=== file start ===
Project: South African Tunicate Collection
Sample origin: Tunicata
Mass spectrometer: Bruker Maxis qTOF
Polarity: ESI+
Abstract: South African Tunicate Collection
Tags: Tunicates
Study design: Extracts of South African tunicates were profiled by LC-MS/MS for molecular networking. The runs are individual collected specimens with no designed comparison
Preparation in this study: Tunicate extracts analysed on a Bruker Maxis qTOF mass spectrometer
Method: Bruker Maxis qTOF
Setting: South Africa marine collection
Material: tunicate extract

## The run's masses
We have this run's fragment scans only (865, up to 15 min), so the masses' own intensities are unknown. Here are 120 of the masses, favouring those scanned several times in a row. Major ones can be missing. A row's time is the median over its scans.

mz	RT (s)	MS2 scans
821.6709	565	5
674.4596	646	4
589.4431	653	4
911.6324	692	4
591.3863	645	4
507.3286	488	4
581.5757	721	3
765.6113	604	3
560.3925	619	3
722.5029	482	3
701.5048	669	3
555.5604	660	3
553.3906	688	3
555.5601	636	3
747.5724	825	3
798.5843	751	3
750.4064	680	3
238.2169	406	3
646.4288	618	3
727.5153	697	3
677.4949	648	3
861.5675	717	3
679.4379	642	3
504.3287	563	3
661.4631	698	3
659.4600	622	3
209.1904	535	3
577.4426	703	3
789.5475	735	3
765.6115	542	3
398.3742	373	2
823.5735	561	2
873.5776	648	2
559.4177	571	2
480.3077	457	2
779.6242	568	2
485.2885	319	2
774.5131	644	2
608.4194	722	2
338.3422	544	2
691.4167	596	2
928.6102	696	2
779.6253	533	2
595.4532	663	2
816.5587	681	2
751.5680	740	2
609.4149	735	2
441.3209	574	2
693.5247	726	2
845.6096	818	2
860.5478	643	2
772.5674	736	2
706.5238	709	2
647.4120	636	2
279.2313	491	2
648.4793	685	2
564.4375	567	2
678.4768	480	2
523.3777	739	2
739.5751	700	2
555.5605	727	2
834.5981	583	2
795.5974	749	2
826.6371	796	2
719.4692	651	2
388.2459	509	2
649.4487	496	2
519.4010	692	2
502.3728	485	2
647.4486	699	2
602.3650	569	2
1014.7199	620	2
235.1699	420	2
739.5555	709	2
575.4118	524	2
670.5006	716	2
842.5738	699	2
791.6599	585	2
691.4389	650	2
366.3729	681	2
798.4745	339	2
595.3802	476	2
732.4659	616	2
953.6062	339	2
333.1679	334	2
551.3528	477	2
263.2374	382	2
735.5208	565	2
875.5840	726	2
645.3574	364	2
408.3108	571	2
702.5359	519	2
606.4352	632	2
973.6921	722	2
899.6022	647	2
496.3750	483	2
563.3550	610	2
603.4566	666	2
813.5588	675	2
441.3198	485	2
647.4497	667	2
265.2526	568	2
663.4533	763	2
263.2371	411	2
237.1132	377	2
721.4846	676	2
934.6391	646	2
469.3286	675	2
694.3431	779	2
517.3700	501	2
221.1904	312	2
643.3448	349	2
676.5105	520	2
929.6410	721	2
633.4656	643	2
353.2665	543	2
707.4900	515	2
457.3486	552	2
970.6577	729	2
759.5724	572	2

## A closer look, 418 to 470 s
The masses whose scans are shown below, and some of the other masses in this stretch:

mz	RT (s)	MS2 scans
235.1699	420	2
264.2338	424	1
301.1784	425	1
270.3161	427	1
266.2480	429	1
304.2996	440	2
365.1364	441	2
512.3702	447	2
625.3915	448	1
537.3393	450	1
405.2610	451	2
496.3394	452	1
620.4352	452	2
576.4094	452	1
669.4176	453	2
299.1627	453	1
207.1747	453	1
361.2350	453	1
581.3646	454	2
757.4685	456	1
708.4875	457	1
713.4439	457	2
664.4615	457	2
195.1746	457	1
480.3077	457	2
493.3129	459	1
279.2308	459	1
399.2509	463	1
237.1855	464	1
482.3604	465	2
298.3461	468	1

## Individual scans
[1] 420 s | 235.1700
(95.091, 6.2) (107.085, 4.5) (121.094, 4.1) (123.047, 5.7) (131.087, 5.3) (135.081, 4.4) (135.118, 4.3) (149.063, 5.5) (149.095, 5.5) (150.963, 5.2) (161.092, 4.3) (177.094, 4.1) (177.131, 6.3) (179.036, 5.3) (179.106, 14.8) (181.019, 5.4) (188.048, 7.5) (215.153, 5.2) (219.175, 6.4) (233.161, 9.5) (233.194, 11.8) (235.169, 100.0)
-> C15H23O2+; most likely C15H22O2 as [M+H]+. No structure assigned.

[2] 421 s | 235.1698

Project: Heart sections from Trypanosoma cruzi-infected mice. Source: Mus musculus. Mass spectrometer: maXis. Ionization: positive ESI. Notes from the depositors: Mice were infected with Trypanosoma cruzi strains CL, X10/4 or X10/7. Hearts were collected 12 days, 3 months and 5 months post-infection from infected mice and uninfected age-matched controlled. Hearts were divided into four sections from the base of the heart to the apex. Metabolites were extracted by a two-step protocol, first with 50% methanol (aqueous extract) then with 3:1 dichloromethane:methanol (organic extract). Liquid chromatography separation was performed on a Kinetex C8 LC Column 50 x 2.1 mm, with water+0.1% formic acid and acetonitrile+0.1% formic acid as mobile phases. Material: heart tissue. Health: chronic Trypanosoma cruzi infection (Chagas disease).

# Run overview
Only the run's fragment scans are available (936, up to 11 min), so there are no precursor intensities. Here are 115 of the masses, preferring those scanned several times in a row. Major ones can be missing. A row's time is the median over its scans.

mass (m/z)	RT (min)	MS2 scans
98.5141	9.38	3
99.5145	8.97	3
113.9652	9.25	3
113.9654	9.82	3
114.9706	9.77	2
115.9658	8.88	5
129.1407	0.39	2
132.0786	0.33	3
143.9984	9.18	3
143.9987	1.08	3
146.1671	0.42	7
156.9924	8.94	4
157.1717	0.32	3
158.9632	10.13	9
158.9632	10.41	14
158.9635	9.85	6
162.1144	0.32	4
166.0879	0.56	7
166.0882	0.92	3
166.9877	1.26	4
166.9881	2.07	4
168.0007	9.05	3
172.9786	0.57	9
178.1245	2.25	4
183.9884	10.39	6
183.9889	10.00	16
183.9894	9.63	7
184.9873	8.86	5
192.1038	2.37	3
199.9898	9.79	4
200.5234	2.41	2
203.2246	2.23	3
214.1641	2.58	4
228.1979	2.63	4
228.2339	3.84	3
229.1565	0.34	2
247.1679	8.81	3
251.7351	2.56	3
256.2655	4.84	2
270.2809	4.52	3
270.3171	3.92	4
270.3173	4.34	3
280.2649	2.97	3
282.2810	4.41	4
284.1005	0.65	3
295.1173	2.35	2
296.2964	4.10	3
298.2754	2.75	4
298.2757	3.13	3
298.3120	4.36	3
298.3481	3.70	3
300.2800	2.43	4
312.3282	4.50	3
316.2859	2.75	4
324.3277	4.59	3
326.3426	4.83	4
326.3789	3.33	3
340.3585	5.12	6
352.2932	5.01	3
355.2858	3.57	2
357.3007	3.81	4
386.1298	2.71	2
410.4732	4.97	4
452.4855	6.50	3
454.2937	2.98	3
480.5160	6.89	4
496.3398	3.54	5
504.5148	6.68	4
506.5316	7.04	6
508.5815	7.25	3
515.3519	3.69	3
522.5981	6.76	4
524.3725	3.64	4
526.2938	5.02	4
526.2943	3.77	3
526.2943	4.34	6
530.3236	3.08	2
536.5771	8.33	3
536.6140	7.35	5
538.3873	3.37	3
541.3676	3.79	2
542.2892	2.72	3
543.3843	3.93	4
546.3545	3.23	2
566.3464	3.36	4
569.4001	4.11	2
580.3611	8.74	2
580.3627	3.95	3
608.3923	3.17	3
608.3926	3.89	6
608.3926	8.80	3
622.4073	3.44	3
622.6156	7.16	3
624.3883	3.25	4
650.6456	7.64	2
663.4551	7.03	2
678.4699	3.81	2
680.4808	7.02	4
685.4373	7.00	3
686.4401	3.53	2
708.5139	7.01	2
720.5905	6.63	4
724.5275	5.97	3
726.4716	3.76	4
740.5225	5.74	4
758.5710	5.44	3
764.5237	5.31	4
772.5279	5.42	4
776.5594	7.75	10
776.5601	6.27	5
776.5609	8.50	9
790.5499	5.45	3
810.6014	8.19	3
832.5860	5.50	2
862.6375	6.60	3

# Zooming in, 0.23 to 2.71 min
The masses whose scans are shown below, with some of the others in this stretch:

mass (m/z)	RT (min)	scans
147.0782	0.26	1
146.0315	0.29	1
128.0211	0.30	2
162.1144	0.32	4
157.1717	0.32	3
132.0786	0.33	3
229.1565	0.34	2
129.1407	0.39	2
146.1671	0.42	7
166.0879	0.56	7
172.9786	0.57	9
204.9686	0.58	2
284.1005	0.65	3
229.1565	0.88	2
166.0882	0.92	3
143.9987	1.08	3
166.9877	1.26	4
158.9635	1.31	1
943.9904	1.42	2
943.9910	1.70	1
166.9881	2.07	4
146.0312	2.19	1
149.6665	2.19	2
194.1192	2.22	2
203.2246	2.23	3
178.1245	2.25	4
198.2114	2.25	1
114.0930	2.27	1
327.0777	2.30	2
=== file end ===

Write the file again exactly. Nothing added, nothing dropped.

Project: South African Tunicate Collection
Sample origin: Tunicata
Mass spectrometer: Bruker Maxis qTOF
Polarity: ESI+
Abstract: South African Tunicate Collection
Tags: Tunicates
Study design: Extracts of South African tunicates were profiled by LC-MS/MS for molecular networking. The runs are individual collected specimens with no designed comparison
Preparation in this study: Tunicate extracts analysed on a Bruker Maxis qTOF mass spectrometer
Method: Bruker Maxis qTOF
Setting: South Africa marine collection
Material: tunicate extract

## The run's masses
We have this run's fragment scans only (865, up to 15 min), so the masses' own intensities are unknown. Here are 120 of the masses, favouring those scanned several times in a row. Major ones can be missing. A row's time is the median over its scans.

mz	RT (s)	MS2 scans
821.6709	565	5
674.4596	646	4
589.4431	653	4
911.6324	692	4
591.3863	645	4
507.3286	488	4
581.5757	721	3
765.6113	604	3
560.3925	619	3
722.5029	482	3
701.5048	669	3
555.5604	660	3
553.3906	688	3
555.5601	636	3
747.5724	825	3
798.5843	751	3
750.4064	680	3
238.2169	406	3
646.4288	618	3
727.5153	697	3
677.4949	648	3
861.5675	717	3
679.4379	642	3
504.3287	563	3
661.4631	698	3
659.4600	622	3
209.1904	535	3
577.4426	703	3
789.5475	735	3
765.6115	542	3
398.3742	373	2
823.5735	561	2
873.5776	648	2
559.4177	571	2
480.3077	457	2
779.6242	568	2
485.2885	319	2
774.5131	644	2
608.4194	722	2
338.3422	544	2
691.4167	596	2
928.6102	696	2
779.6253	533	2
595.4532	663	2
816.5587	681	2
751.5680	740	2
609.4149	735	2
441.3209	574	2
693.5247	726	2
845.6096	818	2
860.5478	643	2
772.5674	736	2
706.5238	709	2
647.4120	636	2
279.2313	491	2
648.4793	685	2
564.4375	567	2
678.4768	480	2
523.3777	739	2
739.5751	700	2
555.5605	727	2
834.5981	583	2
795.5974	749	2
826.6371	796	2
719.4692	651	2
388.2459	509	2
649.4487	496	2
519.4010	692	2
502.3728	485	2
647.4486	699	2
602.3650	569	2
1014.7199	620	2
235.1699	420	2
739.5555	709	2
575.4118	524	2
670.5006	716	2
842.5738	699	2
791.6599	585	2
691.4389	650	2
366.3729	681	2
798.4745	339	2
595.3802	476	2
732.4659	616	2
953.6062	339	2
333.1679	334	2
551.3528	477	2
263.2374	382	2
735.5208	565	2
875.5840	726	2
645.3574	364	2
408.3108	571	2
702.5359	519	2
606.4352	632	2
973.6921	722	2
899.6022	647	2
496.3750	483	2
563.3550	610	2
603.4566	666	2
813.5588	675	2
441.3198	485	2
647.4497	667	2
265.2526	568	2
663.4533	763	2
263.2371	411	2
237.1132	377	2
721.4846	676	2
934.6391	646	2
469.3286	675	2
694.3431	779	2
517.3700	501	2
221.1904	312	2
643.3448	349	2
676.5105	520	2
929.6410	721	2
633.4656	643	2
353.2665	543	2
707.4900	515	2
457.3486	552	2
970.6577	729	2
759.5724	572	2

## A closer look, 418 to 470 s
The masses whose scans are shown below, and some of the other masses in this stretch:

mz	RT (s)	MS2 scans
235.1699	420	2
264.2338	424	1
301.1784	425	1
270.3161	427	1
266.2480	429	1
304.2996	440	2
365.1364	441	2
512.3702	447	2
625.3915	448	1
537.3393	450	1
405.2610	451	2
496.3394	452	1
620.4352	452	2
576.4094	452	1
669.4176	453	2
299.1627	453	1
207.1747	453	1
361.2350	453	1
581.3646	454	2
757.4685	456	1
708.4875	457	1
713.4439	457	2
664.4615	457	2
195.1746	457	1
480.3077	457	2
493.3129	459	1
279.2308	459	1
399.2509	463	1
237.1855	464	1
482.3604	465	2
298.3461	468	1

## Individual scans
[1] 420 s | 235.1700
(95.091, 6.2) (107.085, 4.5) (121.094, 4.1) (123.047, 5.7) (131.087, 5.3) (135.081, 4.4) (135.118, 4.3) (149.063, 5.5) (149.095, 5.5) (150.963, 5.2) (161.092, 4.3) (177.094, 4.1) (177.131, 6.3) (179.036, 5.3) (179.106, 14.8) (181.019, 5.4) (188.048, 7.5) (215.153, 5.2) (219.175, 6.4) (233.161, 9.5) (233.194, 11.8) (235.169, 100.0)
-> C15H23O2+; most likely C15H22O2 as [M+H]+. No structure assigned.

[2] 421 s | 235.1698

Project: Heart sections from Trypanosoma cruzi-infected mice. Source: Mus musculus. Mass spectrometer: maXis. Ionization: positive ESI. Notes from the depositors: Mice were infected with Trypanosoma cruzi strains CL, X10/4 or X10/7. Hearts were collected 12 days, 3 months and 5 months post-infection from infected mice and uninfected age-matched controlled. Hearts were divided into four sections from the base of the heart to the apex. Metabolites were extracted by a two-step protocol, first with 50% methanol (aqueous extract) then with 3:1 dichloromethane:methanol (organic extract). Liquid chromatography separation was performed on a Kinetex C8 LC Column 50 x 2.1 mm, with water+0.1% formic acid and acetonitrile+0.1% formic acid as mobile phases. Material: heart tissue. Health: chronic Trypanosoma cruzi infection (Chagas disease).

# Run overview
Only the run's fragment scans are available (936, up to 11 min), so there are no precursor intensities. Here are 115 of the masses, preferring those scanned several times in a row. Major ones can be missing. A row's time is the median over its scans.

mass (m/z)	RT (min)	MS2 scans
98.5141	9.38	3
99.5145	8.97	3
113.9652	9.25	3
113.9654	9.82	3
114.9706	9.77	2
115.9658	8.88	5
129.1407	0.39	2
132.0786	0.33	3
143.9984	9.18	3
143.9987	1.08	3
146.1671	0.42	7
156.9924	8.94	4
157.1717	0.32	3
158.9632	10.13	9
158.9632	10.41	14
158.9635	9.85	6
162.1144	0.32	4
166.0879	0.56	7
166.0882	0.92	3
166.9877	1.26	4
166.9881	2.07	4
168.0007	9.05	3
172.9786	0.57	9
178.1245	2.25	4
183.9884	10.39	6
183.9889	10.00	16
183.9894	9.63	7
184.9873	8.86	5
192.1038	2.37	3
199.9898	9.79	4
200.5234	2.41	2
203.2246	2.23	3
214.1641	2.58	4
228.1979	2.63	4
228.2339	3.84	3
229.1565	0.34	2
247.1679	8.81	3
251.7351	2.56	3
256.2655	4.84	2
270.2809	4.52	3
270.3171	3.92	4
270.3173	4.34	3
280.2649	2.97	3
282.2810	4.41	4
284.1005	0.65	3
295.1173	2.35	2
296.2964	4.10	3
298.2754	2.75	4
298.2757	3.13	3
298.3120	4.36	3
298.3481	3.70	3
300.2800	2.43	4
312.3282	4.50	3
316.2859	2.75	4
324.3277	4.59	3
326.3426	4.83	4
326.3789	3.33	3
340.3585	5.12	6
352.2932	5.01	3
355.2858	3.57	2
357.3007	3.81	4
386.1298	2.71	2
410.4732	4.97	4
452.4855	6.50	3
454.2937	2.98	3
480.5160	6.89	4
496.3398	3.54	5
504.5148	6.68	4
506.5316	7.04	6
508.5815	7.25	3
515.3519	3.69	3
522.5981	6.76	4
524.3725	3.64	4
526.2938	5.02	4
526.2943	3.77	3
526.2943	4.34	6
530.3236	3.08	2
536.5771	8.33	3
536.6140	7.35	5
538.3873	3.37	3
541.3676	3.79	2
542.2892	2.72	3
543.3843	3.93	4
546.3545	3.23	2
566.3464	3.36	4
569.4001	4.11	2
580.3611	8.74	2
580.3627	3.95	3
608.3923	3.17	3
608.3926	3.89	6
608.3926	8.80	3
622.4073	3.44	3
622.6156	7.16	3
624.3883	3.25	4
650.6456	7.64	2
663.4551	7.03	2
678.4699	3.81	2
680.4808	7.02	4
685.4373	7.00	3
686.4401	3.53	2
708.5139	7.01	2
720.5905	6.63	4
724.5275	5.97	3
726.4716	3.76	4
740.5225	5.74	4
758.5710	5.44	3
764.5237	5.31	4
772.5279	5.42	4
776.5594	7.75	10
776.5601	6.27	5
776.5609	8.50	9
790.5499	5.45	3
810.6014	8.19	3
832.5860	5.50	2
862.6375	6.60	3

# Zooming in, 0.23 to 2.71 min
The masses whose scans are shown below, with some of the others in this stretch:

mass (m/z)	RT (min)	scans
147.0782	0.26	1
146.0315	0.29	1
128.0211	0.30	2
162.1144	0.32	4
157.1717	0.32	3
132.0786	0.33	3
229.1565	0.34	2
129.1407	0.39	2
146.1671	0.42	7
166.0879	0.56	7
172.9786	0.57	9
204.9686	0.58	2
284.1005	0.65	3
229.1565	0.88	2
166.0882	0.92	3
143.9987	1.08	3
166.9877	1.26	4
158.9635	1.31	1
943.9904	1.42	2
943.9910	1.70	1
166.9881	2.07	4
146.0312	2.19	1
149.6665	2.19	2
194.1192	2.22	2
203.2246	2.23	3
178.1245	2.25	4
198.2114	2.25	1
114.0930	2.27	1
327.0777	2.30	2